Police officers can collect DNA samples as a routine part of arrests for violent crimes, the Supreme Court said in a ruling issued Monday.
The ruling — and the heated reaction to it — defied typical ideological divisions.
Justice Stephen Breyer, a more liberal justice, joined most of the court’s conservative bloc in backing the DNA collection powers. Justice Antonin Scalia, an ardent conservative, joined three liberals in the dissent.
Civil libertarians praised Scalia’s scathing dissent, which said the majority opinion should not be taken seriously.
The American Civil Liberties Union called Scalia’s dissent “convincing,” and argued that the majority ruling would erode important constitutional protections.
“Today’s decision creates a gaping new exception to the Fourth Amendment,” ACLU Legal Director Steven Shapiro said in a statement.
The court upheld a Maryland law allowing police to take DNA samples as a routine part of charging suspects with violent crimes.
The case involved Alonzo King, who was arrested in 2009 on charges of first-degree assault. Police took a DNA sample and matched his DNA to an unsolved rape. King was tried and convicted in the rape, but sued to have the DNA evidence suppressed.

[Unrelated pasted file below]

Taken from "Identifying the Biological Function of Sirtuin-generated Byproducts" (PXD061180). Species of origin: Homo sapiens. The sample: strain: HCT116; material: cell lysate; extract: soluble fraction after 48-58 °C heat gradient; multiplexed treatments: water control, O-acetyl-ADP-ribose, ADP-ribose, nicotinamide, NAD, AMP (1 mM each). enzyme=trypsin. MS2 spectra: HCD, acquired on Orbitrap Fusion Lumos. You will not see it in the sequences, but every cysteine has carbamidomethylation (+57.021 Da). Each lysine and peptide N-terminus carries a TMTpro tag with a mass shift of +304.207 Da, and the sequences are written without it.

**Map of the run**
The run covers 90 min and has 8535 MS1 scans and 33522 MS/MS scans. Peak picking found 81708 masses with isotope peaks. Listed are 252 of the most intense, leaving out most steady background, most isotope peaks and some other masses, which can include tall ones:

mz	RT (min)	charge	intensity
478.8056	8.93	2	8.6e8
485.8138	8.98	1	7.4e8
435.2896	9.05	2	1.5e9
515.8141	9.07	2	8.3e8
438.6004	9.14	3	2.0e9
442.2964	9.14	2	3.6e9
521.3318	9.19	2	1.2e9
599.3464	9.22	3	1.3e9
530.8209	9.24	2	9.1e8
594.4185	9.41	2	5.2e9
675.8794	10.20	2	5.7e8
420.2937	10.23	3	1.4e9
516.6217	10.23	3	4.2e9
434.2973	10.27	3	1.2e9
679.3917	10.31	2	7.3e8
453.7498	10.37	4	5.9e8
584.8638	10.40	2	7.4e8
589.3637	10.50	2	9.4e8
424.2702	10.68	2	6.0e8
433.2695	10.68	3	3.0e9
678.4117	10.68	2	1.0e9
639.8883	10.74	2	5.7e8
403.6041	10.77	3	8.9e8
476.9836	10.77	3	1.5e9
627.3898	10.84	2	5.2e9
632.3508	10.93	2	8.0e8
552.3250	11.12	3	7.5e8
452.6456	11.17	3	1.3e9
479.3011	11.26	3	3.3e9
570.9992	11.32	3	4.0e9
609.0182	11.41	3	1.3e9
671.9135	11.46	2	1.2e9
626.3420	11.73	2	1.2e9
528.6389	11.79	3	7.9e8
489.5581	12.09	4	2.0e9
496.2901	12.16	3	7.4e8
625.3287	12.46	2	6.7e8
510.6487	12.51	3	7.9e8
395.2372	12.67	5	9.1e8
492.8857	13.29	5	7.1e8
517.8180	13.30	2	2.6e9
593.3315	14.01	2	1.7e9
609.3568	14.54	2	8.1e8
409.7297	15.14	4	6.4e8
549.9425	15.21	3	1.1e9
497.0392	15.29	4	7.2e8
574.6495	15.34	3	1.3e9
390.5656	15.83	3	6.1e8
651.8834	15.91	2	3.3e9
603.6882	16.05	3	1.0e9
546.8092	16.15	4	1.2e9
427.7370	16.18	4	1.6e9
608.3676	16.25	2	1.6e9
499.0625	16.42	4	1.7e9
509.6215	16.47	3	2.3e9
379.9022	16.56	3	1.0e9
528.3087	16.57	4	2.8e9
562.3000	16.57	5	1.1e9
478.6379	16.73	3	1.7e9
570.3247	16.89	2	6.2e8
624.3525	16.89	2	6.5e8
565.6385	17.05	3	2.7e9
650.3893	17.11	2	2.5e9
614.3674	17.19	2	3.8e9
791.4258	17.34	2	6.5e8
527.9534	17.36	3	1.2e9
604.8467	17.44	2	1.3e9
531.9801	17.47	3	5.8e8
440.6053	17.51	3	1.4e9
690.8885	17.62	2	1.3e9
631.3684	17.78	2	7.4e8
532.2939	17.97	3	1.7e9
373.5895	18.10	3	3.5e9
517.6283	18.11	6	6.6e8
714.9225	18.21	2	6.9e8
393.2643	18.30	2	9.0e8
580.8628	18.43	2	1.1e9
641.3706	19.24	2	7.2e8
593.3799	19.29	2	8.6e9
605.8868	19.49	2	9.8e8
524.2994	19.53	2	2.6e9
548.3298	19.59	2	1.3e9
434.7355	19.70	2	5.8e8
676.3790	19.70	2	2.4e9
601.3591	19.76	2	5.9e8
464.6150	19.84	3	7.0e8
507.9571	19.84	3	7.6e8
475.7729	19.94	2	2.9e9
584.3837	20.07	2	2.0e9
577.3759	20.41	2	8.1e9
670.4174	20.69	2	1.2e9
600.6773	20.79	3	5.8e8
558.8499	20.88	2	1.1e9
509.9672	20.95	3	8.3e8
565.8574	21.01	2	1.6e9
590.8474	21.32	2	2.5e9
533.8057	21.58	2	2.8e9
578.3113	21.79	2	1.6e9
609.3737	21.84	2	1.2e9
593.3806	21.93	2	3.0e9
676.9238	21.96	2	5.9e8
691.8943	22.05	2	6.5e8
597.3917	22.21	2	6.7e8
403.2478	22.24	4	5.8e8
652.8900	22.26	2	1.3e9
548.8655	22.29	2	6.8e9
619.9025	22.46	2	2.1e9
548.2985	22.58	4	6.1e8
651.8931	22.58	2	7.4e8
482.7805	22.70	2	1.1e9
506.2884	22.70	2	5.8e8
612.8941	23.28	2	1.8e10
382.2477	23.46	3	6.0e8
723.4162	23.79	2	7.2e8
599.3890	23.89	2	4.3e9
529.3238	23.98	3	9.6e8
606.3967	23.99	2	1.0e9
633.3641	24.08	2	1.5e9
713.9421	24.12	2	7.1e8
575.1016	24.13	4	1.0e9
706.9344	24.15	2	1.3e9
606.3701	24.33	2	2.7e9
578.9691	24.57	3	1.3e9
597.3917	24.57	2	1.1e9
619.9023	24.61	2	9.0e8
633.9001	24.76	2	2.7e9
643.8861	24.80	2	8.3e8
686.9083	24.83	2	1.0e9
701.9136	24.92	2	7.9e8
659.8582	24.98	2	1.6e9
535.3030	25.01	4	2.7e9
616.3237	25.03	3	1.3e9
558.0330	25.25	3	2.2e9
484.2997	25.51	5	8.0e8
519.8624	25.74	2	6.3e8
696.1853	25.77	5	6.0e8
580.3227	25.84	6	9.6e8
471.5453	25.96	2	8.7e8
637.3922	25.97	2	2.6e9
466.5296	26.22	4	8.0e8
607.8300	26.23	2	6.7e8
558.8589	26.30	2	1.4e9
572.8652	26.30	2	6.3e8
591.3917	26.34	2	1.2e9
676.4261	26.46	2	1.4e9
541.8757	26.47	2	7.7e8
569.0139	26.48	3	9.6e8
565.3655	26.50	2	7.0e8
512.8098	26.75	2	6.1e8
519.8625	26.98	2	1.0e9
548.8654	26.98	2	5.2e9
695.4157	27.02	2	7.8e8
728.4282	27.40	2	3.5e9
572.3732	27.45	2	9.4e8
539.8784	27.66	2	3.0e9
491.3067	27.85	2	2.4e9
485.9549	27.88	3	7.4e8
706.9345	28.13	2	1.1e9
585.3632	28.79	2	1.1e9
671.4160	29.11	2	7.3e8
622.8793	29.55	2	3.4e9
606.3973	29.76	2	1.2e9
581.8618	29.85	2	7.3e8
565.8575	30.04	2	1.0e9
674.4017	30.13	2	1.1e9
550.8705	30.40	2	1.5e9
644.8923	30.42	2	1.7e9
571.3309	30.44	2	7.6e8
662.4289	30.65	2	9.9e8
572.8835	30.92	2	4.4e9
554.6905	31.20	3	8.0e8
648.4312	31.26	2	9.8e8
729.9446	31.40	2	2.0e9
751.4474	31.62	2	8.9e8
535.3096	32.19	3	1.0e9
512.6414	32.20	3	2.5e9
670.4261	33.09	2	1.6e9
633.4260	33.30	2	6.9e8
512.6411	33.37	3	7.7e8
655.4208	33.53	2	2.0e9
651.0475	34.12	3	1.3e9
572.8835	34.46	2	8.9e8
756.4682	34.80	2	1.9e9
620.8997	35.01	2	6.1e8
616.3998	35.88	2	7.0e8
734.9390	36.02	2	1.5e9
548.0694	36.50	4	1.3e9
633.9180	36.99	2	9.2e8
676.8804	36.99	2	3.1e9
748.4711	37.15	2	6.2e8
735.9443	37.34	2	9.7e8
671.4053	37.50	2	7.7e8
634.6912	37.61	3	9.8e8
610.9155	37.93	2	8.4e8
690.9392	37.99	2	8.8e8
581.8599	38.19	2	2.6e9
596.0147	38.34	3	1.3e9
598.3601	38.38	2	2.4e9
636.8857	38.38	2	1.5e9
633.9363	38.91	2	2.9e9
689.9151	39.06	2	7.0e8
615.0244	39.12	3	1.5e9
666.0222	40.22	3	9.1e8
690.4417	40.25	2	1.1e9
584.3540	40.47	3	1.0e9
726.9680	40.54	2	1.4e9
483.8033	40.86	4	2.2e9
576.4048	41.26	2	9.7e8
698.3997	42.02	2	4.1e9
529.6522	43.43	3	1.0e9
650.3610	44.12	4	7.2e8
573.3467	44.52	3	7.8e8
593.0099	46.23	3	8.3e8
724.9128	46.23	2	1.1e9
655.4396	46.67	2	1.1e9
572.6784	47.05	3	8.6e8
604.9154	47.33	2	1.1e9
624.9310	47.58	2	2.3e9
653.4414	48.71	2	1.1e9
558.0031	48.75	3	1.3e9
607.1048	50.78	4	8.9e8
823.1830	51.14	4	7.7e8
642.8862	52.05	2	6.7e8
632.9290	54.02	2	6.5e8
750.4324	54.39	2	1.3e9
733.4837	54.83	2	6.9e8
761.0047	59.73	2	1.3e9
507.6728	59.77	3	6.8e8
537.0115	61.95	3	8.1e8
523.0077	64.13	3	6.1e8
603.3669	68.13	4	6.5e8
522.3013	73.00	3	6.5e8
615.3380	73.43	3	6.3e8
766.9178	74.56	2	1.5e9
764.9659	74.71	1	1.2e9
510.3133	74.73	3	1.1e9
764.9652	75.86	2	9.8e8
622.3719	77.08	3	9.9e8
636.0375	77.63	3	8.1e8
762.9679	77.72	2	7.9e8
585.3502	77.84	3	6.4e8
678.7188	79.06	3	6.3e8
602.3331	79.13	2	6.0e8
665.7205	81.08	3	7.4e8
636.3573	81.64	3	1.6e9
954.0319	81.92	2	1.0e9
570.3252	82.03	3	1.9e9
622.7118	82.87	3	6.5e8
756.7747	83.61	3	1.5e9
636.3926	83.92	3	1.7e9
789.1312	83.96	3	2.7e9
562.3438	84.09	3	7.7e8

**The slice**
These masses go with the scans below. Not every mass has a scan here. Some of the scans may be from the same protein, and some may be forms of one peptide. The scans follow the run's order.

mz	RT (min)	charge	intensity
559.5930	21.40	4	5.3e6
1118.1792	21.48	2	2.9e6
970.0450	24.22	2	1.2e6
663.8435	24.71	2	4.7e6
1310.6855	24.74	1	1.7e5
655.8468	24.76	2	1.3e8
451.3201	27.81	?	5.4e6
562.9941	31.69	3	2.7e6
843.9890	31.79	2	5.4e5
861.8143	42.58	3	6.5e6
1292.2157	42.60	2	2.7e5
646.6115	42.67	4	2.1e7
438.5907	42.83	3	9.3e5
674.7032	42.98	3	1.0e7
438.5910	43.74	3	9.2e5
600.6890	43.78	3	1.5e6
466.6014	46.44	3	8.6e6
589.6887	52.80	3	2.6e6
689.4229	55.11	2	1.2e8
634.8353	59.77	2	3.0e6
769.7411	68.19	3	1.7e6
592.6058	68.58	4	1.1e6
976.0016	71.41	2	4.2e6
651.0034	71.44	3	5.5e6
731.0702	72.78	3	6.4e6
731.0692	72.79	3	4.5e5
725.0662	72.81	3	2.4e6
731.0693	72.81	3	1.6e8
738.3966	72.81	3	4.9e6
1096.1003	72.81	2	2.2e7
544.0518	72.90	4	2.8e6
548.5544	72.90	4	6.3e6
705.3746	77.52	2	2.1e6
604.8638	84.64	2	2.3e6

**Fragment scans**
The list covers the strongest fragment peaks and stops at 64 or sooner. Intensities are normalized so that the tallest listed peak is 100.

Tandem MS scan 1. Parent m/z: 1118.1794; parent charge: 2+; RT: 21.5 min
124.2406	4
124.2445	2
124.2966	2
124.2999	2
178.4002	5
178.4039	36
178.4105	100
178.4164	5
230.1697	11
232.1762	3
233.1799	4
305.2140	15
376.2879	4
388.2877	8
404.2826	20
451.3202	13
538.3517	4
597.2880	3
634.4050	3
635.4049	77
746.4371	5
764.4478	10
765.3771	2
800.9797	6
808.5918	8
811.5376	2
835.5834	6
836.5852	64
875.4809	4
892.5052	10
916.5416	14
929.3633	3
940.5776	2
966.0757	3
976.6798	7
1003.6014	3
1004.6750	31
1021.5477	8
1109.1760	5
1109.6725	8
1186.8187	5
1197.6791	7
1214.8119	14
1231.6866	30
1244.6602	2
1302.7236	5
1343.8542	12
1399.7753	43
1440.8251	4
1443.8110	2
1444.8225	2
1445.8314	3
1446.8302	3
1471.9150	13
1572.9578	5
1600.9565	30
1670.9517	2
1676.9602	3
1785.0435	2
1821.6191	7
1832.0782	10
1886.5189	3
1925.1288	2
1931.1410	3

He said taking a DNA swab without a warrant violated his Fourth Amendment protections against unreasonable search and seizure.
The Supreme Court said DNA constitutes identifying information just like fingerprints, and can be collected when a suspect is arrested and charged.
“In this respect the use of DNA for identification is no different than matching an arrestee’s face to a wanted poster of a previously unidentified suspect; or matching tattoos to known gang symbols to reveal a criminal affiliation; or matching the arrestee’s fingerprints to those recovered from a crime scene,” Justice Anthony Kennedy wrote for the majority.
The Obama administration defended Maryland’s law before the Supreme Court, arguing that swabbing DNA from a suspect’s cheek is hardly an invasive search and has tremendous value to law enforcement.
Scalia’s dissent dismissed the majority’s rationale. It “taxes the credulity of the credulous” to argue that DNA testing is simply a means of identification,” he wrote.
“It is safe to say that if the Court’s identification theory is not wrong, there is no such thing as error,” Scalia wrote.
The dissenters said the collection of King’s DNA was not meant to identify King, but rather to search for evidence in unrelated crimes in which King was not a suspect.
“The Fourth Amendment forbids searching a person for evidence of a crime when there is no basis for believing the person is guilty of the crime or is in possession of incriminating evidence,” Scalia wrote. “That prohibition is categorical and without exception; it lies at the very heart of the Fourth Amendment.”